01 June, 2008

Last nightwatch, monitoring network connections...

Yes, tonight is my last shift at a Network Operations Central (NOC). Tuesday I start working for a local webdesign/websolution company. No more working weekends, no more evenings and nights.

It was bound to happen sooner or later...me joining the masses of "nine-to-five".

At least I'm going to work with people more down to earth, since it isn't a big corporation. It's owned and run by 2 people. One of which lives in the same area I live in. Some would maybe say it could have it's disadvantages, but I see it differently:

  • I don't have a driver's license, and the public transport available where I live isn't excactly tip-top, so at least I don't have to worry about getting to work.
  • With just 2 people to answer to, I don't have to argue against a large hierarchy to express my opinions about work-related issues.
And for once in my life, I'll be working with things I've been playing with in my own time as a hobby. So I have quite broad experience with it. General webdesign with graphics and cascading style sheets are the subjects I enjoyed best @ school when I studied for a bachelor's degree in IT.

Working with Service Level Agreements in accordance with connection tracking, monitoring and faulthandling at an ISP, wasn't quite as I imagined it would be. At least not at a business level, in which I worked from august'07 up until now. It got to beaurocratic for my taste. Not that I don't value the experience I've had at my current job.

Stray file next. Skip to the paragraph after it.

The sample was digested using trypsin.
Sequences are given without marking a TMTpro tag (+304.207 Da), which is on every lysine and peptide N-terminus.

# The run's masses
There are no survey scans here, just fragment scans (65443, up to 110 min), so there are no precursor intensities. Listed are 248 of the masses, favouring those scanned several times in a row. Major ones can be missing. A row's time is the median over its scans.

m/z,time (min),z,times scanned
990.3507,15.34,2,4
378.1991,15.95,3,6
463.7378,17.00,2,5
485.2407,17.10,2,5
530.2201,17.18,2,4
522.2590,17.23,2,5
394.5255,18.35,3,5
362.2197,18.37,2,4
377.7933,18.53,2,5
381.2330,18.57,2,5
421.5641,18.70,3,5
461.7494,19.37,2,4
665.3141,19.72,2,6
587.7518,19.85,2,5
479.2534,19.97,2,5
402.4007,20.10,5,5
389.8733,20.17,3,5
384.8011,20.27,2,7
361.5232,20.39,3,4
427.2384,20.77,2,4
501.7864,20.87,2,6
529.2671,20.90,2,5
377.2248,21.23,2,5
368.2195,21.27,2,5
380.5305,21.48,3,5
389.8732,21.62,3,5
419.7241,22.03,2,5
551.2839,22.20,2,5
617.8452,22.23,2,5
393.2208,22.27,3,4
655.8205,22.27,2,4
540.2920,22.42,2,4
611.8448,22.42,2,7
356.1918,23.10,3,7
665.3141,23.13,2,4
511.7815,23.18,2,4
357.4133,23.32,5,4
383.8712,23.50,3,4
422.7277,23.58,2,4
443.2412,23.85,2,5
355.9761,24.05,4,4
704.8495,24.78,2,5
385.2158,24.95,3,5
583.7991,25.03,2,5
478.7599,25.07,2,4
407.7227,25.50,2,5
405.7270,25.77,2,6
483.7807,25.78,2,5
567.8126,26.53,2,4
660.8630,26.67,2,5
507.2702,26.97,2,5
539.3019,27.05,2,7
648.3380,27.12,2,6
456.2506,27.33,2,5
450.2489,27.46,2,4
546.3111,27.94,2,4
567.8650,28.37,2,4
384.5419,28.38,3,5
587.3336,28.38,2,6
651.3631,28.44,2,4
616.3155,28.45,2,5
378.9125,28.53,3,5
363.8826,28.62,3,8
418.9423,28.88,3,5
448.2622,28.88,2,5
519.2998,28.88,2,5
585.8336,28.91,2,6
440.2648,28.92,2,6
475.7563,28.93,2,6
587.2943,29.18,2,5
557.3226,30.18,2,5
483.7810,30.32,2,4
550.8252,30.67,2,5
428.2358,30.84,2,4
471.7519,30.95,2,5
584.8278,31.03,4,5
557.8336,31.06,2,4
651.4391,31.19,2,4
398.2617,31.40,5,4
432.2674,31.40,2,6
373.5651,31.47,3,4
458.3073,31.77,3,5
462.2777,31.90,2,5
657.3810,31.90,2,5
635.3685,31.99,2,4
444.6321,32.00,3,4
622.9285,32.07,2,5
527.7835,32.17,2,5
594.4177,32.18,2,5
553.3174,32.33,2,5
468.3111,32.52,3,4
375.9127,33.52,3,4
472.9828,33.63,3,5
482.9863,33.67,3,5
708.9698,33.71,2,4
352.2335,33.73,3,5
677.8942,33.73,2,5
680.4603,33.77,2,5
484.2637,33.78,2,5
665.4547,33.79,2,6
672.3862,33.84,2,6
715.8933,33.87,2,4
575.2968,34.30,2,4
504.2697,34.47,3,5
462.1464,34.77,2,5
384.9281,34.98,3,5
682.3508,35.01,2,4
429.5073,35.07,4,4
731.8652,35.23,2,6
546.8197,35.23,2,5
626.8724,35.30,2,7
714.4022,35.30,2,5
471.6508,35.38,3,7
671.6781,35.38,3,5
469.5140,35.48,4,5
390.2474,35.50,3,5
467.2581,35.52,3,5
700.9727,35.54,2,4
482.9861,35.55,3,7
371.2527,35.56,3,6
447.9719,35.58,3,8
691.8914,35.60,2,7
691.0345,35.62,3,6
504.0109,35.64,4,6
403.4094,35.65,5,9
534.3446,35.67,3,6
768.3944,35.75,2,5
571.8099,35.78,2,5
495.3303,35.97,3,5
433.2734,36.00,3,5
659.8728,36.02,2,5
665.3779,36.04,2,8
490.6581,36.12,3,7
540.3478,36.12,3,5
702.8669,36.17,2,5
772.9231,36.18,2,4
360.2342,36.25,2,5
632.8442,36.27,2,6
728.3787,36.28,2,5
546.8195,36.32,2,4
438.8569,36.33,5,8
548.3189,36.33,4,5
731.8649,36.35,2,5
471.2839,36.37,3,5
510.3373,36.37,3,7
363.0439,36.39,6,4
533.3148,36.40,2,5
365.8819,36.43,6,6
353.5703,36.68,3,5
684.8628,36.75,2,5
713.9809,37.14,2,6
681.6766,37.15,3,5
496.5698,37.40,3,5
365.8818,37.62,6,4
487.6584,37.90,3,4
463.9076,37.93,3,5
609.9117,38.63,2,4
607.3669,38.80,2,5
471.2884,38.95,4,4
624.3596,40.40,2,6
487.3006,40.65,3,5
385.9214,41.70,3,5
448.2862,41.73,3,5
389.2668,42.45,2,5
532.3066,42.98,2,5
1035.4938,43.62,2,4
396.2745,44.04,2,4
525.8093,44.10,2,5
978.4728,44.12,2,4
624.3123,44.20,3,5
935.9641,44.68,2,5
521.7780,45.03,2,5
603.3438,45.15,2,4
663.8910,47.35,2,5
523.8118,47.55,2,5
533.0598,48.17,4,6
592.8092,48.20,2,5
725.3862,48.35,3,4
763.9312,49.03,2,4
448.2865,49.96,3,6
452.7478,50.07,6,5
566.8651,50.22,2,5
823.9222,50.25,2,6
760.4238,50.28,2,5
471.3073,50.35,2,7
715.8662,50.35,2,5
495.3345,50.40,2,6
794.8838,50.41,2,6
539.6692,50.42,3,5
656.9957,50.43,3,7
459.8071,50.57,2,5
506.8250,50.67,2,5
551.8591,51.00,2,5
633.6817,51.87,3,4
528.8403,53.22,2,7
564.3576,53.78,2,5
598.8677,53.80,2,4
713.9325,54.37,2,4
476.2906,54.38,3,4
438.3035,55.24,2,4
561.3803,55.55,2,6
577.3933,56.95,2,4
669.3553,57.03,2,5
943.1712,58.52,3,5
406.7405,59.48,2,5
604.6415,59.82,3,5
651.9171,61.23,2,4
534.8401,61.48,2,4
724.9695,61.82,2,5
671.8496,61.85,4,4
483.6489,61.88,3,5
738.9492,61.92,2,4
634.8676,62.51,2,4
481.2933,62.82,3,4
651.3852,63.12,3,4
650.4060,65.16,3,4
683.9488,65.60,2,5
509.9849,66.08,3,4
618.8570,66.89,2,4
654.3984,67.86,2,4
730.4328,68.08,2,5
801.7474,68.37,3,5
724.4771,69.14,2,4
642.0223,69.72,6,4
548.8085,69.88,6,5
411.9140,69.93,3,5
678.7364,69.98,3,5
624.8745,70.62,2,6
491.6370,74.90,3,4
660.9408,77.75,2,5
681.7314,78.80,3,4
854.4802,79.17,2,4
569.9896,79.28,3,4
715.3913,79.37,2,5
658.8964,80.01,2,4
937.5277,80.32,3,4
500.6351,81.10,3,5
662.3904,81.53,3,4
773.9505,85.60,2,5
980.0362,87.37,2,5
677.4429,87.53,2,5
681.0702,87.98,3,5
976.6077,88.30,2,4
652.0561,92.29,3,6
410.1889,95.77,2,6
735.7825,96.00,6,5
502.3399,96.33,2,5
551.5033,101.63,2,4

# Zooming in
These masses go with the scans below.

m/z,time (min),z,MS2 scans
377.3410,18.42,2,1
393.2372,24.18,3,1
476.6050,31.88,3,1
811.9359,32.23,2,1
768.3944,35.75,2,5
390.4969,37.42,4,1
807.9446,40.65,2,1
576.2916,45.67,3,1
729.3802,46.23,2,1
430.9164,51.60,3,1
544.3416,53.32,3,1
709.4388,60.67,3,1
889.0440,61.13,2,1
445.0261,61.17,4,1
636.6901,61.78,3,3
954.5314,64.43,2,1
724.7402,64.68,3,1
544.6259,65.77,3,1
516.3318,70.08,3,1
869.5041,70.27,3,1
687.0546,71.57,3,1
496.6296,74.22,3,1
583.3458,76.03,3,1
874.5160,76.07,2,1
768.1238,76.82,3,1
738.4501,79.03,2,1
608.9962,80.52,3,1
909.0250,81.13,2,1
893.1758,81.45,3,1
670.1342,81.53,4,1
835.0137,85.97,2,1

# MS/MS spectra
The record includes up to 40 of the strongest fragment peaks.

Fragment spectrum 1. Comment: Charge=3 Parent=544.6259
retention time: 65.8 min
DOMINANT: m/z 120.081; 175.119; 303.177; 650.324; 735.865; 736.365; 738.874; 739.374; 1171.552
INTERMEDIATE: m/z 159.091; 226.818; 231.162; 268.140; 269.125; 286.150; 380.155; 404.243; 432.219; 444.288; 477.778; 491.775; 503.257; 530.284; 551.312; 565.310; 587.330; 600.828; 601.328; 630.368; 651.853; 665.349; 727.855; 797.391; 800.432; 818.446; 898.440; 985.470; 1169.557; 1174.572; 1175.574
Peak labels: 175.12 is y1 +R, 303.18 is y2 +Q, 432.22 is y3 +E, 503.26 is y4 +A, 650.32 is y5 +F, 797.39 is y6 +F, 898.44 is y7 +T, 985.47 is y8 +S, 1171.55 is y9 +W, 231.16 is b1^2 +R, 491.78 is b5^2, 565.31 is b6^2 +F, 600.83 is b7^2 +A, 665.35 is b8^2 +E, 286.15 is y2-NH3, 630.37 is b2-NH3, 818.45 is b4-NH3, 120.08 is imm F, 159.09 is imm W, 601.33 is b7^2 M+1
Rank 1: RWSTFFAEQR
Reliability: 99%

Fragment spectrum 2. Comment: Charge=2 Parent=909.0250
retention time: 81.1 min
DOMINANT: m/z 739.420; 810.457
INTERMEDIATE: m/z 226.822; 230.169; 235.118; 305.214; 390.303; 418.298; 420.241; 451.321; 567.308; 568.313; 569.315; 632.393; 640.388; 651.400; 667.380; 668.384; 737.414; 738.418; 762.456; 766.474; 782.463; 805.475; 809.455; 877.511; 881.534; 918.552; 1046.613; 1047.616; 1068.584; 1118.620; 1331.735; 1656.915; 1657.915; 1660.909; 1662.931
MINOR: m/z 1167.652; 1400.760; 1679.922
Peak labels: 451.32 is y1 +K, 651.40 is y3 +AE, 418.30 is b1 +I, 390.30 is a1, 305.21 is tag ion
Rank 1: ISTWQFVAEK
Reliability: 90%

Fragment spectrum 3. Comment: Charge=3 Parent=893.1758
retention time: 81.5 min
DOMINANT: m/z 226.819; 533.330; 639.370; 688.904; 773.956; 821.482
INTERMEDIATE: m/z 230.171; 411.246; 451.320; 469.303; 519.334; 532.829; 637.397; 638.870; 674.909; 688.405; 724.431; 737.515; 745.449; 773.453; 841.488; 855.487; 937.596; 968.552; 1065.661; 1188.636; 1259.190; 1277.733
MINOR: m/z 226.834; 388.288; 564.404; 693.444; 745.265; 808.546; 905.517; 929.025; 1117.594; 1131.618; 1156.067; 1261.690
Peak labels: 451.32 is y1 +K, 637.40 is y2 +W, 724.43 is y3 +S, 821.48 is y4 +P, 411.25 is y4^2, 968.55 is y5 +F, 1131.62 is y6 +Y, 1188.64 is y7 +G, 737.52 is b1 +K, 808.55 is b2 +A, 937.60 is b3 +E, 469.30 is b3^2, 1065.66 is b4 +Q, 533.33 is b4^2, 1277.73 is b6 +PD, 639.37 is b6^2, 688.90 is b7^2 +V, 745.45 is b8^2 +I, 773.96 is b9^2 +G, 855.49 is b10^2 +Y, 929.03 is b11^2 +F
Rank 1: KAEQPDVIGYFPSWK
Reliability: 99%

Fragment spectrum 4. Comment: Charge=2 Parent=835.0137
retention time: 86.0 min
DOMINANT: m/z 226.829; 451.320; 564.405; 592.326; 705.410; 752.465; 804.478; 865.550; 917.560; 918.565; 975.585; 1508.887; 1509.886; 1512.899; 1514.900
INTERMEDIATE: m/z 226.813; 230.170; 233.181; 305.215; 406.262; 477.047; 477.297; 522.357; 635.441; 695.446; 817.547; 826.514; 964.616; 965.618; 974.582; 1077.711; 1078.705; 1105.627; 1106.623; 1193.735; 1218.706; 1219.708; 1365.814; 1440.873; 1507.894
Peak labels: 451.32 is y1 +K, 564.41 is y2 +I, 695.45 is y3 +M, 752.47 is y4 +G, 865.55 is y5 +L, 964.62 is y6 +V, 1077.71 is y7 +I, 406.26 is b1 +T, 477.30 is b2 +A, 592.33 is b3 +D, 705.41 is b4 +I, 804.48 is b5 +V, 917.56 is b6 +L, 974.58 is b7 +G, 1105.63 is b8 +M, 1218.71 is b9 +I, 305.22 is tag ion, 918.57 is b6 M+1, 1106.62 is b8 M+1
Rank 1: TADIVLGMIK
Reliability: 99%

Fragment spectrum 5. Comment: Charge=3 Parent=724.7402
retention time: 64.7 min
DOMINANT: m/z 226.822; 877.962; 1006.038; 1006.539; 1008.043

I've learned a lot about network topology (something I had trouble understanding when in school), routing theoretics and Internet backbones. And through a lot of websurfing and manual reading, I've also learned a shit load about network security; on the hardware layer, IP layer and on the software layer. And as a result, I've hardened security in both the LANs and WLANs @ my mom's and dad's places, and also my DMZ (publicly available domain, read: my bedroom ;P).

My experience gained working @ a NOC also gave me the idea of tunneling IP connections between two locations under the same WAN (ISP backbone), allowing me to serve my linux-machines located @ my mom's house (the DMZ), to a router I set up on my dad's Internet access that sports a public Internet IP address (with a DNS record) using Linux IP/port forwarding (Linux IP Masquerade, the Linux version of NAT) and OpenSSL/OpenSSH.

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